Still Light is an international collaboration between Edinburgh-based singer/songwriter Lucy Hague, Colorado’s Kirill Nikolai, and artist Sand Snowman from London. The album "Lything" is the group's first joint release, and it was initially released as a CD-R-pressing of mere 50 copies. The album got re-released in 2010 as an LP, this time as a pressing of 300 units. The promo-version was a digital one, so I naturally have very little idea of how the actual packaging looks like and whether the lyrics and such are included.
"Lything" presents almost forty minutes of skillfully crafted and highly atmospheric dark folk. The opening six-minuter is driven by acoustic melodies (seemingly by two different guitars) and held-back drums to give it some extra kick, but that's just the barest base structure. The song's backed by soft ambient-synths and has a section with a surprisingly prominent flute-melody, and by this it should already be clear how much skill and good taste has gone to making this album. The soft and gentle male and female vocals operate in a seamless unison akin to the guitars, and add the final touch of melancholy and honesty to the song.
You now know the basics of Still Light's expression. This basic formula is employed to create some more even calmer and minimalistic moods in "A Remedy," whereas the ten-minute song "August" presents it in a more folkish and freely flowing manner. "Tenebre" is a slightly more cheerful one due to lighter percussions and a boldly plucking banjo taking the lead. All of these songs are similar in the sense that you know they're made by the same group and carry a similar emotional feel, but are still clearly distinctive from each other.
To show an even bolder and clearly more experimental side of the band, we have the two remaining songs. They create a calmer and less emotionally charged pause between the aforementioned song, thus keeping the album's feel from becoming too familiar or boring to the listener. "Footprints" matches calmly plucking acoustic strings together with '70s-sounding synths and background ambience-drone to create a clean, serene atmosphere, on which there's an older woman sharing her memories. The speech-sample has a nicely worn-out sound, which makes the speaking suit the atmosphere without sticking out. "Hour of the Wolf" is a shorter and way more abstract piece that brings a nocturnal steppe to my mind; metallic clangs, distant howling, and a feel of being surrounded by the unknown. Although it doesn't shine on its own, it gives the album a fitting switch in the atmospheres to clean the listener's pallette before the seven-minute closing number.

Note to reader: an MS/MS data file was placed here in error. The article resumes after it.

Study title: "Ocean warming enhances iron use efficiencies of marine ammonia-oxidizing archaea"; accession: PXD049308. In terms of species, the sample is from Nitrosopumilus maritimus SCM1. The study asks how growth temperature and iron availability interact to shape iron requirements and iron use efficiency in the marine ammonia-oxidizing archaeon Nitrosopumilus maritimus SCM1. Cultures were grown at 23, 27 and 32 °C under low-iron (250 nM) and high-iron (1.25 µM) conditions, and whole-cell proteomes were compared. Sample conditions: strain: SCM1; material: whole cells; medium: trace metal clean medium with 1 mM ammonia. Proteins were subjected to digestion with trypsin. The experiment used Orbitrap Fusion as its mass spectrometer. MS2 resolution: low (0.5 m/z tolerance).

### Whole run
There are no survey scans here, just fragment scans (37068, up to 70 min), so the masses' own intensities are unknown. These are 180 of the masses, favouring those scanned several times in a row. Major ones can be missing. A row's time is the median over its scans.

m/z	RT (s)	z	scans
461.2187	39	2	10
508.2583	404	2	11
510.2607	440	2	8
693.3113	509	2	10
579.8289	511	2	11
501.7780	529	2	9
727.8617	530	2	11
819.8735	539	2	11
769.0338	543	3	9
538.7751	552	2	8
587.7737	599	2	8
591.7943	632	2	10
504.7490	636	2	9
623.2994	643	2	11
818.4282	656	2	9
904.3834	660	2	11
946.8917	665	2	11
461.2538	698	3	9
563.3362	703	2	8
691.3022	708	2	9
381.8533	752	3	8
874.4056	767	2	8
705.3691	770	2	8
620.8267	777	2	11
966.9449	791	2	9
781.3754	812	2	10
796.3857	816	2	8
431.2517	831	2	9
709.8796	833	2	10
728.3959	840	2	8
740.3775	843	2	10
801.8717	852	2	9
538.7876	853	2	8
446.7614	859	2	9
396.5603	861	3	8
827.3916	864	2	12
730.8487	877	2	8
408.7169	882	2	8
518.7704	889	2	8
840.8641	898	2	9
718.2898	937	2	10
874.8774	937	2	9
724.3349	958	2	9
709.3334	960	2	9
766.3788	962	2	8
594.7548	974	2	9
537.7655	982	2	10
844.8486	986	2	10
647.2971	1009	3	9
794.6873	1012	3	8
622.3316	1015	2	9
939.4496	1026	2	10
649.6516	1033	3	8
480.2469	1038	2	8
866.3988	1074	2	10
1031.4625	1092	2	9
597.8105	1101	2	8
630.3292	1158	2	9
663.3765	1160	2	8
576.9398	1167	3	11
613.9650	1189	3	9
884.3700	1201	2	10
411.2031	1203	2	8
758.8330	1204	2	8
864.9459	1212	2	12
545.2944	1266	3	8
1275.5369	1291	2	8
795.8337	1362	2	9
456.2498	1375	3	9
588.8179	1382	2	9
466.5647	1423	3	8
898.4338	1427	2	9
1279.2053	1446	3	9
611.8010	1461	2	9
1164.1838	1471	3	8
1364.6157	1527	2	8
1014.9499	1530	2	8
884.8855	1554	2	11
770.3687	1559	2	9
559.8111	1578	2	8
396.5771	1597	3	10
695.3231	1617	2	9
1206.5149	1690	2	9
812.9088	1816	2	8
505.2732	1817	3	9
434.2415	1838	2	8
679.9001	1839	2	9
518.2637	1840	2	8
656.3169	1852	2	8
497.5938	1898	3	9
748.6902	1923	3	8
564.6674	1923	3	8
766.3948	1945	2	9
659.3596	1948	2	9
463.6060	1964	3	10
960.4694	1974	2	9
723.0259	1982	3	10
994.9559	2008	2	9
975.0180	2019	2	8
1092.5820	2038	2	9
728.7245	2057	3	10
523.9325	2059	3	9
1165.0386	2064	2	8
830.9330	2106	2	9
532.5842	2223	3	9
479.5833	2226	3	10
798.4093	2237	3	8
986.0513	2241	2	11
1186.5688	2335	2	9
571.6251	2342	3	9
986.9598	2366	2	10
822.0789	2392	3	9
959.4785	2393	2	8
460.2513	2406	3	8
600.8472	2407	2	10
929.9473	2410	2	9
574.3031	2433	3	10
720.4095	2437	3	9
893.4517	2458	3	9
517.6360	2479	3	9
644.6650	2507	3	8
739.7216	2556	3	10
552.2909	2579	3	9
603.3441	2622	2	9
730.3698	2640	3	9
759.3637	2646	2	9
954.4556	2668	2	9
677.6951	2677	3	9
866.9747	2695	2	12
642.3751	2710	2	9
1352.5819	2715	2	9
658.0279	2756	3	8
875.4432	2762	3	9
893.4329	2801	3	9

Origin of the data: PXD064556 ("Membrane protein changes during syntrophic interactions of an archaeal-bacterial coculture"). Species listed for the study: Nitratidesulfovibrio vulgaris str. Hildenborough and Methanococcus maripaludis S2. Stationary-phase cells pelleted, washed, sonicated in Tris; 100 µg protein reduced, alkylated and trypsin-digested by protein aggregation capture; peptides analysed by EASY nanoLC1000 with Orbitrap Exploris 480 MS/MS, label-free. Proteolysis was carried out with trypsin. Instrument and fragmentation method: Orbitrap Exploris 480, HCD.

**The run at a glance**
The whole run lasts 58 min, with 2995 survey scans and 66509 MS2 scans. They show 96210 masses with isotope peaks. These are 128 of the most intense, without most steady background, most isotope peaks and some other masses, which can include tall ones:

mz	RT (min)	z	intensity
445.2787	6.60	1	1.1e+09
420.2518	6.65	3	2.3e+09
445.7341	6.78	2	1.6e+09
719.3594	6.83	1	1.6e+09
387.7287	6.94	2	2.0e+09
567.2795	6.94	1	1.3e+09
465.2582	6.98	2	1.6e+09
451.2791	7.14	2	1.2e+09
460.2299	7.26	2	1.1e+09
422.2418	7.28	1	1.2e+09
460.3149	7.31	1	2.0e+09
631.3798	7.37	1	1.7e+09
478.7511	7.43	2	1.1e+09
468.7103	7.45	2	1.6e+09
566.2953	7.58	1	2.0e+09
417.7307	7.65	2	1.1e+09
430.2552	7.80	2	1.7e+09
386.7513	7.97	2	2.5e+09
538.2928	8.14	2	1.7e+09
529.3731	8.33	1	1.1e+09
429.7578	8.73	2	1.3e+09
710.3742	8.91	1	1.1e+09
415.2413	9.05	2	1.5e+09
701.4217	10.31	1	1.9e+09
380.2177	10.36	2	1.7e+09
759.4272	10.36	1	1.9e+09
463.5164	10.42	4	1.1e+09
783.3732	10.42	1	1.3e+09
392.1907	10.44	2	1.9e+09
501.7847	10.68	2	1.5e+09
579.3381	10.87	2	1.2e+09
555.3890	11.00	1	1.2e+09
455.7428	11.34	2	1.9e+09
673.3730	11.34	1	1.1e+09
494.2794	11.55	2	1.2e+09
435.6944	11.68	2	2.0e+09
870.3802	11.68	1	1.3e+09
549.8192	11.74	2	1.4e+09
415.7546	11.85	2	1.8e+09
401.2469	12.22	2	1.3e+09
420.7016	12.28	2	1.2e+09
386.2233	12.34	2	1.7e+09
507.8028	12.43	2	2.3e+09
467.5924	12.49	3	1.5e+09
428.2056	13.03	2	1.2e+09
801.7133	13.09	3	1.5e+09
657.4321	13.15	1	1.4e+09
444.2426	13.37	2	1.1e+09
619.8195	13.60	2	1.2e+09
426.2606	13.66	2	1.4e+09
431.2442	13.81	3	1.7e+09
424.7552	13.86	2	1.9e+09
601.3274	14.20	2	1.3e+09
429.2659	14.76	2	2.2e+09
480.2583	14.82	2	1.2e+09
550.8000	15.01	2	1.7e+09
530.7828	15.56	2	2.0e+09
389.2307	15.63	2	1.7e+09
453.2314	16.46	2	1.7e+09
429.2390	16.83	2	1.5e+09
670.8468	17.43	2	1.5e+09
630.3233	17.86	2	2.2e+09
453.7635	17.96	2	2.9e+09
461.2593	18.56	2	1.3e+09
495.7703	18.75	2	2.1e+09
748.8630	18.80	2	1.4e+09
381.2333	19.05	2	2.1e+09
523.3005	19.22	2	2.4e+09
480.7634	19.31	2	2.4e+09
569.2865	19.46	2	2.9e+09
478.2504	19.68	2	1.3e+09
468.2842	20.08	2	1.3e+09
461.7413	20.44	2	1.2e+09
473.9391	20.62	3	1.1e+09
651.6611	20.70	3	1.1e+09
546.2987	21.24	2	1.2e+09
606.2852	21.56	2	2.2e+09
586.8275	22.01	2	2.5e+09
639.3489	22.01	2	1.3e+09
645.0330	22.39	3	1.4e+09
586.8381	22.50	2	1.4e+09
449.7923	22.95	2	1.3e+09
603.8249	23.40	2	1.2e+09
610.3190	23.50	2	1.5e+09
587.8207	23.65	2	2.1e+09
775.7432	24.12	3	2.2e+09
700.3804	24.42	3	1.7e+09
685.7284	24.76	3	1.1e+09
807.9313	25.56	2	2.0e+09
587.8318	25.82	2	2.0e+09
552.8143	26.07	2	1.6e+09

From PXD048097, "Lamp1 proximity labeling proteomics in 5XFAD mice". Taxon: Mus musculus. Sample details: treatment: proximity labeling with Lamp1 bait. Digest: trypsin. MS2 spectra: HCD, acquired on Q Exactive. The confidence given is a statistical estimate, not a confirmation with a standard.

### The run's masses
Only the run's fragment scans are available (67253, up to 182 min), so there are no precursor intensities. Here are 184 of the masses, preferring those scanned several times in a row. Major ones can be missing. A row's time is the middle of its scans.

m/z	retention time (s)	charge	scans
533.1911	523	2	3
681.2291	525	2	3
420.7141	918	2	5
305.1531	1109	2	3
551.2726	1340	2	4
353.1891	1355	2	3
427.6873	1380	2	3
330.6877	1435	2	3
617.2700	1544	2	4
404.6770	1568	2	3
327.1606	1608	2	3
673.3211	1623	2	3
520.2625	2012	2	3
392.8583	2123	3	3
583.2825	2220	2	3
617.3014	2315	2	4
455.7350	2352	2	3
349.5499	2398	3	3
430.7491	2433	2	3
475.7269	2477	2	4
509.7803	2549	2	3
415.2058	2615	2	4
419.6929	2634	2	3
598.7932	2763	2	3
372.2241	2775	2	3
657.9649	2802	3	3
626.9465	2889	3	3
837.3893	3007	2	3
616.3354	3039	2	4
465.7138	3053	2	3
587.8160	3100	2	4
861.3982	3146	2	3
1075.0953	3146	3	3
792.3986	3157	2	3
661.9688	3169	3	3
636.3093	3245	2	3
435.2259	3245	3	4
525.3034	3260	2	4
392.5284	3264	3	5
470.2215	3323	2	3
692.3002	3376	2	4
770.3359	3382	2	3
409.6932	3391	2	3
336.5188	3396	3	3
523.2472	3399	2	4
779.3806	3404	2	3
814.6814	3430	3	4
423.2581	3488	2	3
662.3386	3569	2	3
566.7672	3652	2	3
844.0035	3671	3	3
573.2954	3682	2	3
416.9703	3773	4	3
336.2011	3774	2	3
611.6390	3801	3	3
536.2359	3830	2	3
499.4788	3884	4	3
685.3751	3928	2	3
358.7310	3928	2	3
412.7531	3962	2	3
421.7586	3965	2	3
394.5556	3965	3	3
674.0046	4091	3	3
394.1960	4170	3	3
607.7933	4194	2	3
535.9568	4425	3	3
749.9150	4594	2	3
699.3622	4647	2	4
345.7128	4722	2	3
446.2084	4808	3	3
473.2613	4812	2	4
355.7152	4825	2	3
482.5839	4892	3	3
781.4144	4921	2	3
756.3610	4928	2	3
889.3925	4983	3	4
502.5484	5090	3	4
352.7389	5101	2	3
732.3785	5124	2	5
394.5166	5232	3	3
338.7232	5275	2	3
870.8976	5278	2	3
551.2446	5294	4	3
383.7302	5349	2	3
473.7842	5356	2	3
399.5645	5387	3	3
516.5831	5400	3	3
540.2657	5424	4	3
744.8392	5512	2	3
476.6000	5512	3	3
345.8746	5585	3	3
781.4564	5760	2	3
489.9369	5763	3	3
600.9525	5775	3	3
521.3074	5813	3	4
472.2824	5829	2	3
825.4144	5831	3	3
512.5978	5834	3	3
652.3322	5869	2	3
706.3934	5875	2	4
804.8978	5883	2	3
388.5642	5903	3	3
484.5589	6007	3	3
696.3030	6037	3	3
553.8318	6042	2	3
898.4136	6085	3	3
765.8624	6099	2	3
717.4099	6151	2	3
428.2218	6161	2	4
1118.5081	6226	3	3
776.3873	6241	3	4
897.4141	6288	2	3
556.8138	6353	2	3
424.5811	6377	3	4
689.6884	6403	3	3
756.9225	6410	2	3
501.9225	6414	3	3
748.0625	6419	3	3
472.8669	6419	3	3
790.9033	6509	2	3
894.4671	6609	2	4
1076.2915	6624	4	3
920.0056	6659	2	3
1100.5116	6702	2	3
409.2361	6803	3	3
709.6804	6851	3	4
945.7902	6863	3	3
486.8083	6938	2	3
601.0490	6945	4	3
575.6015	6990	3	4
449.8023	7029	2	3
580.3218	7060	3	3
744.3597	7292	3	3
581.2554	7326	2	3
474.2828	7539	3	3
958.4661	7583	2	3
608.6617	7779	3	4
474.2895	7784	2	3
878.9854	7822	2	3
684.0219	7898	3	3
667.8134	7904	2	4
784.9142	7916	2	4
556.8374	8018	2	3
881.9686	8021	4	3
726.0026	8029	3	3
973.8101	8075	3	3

The album's played on a large amount of instruments, so you can be sure there's some fine and subtle details and different shades and tones just waiting to be discovered. The instruments include acoustic and electric guitar, banjo, bass, organ, harmonium, mellotron, tin whistle, various percussions, and more. Some pre-recorded samples and ambient-drones are also employed, and those together with the mellotron create some stylishly experimental and atmospheric bridges and backgrounds for the more concrete structures.
The different sounds and elements come together in a surprisingly natural vein, especially when one remembers that the three parttaking artists recorded their parts separately in different places and environments. The album is a child of time and effort, and carries a lot of honest emotion. If melancholic folk is your thing and you have enough time on your hands to relax while giving "Lything" the forty minutes it needs, you should definitely buy the album. It might help if you aren't scared of experimental tones and fragments of ambient. As a final note, I highly appreciate the organic soundscape; it doesn't sound perfectioned, but living and breathing.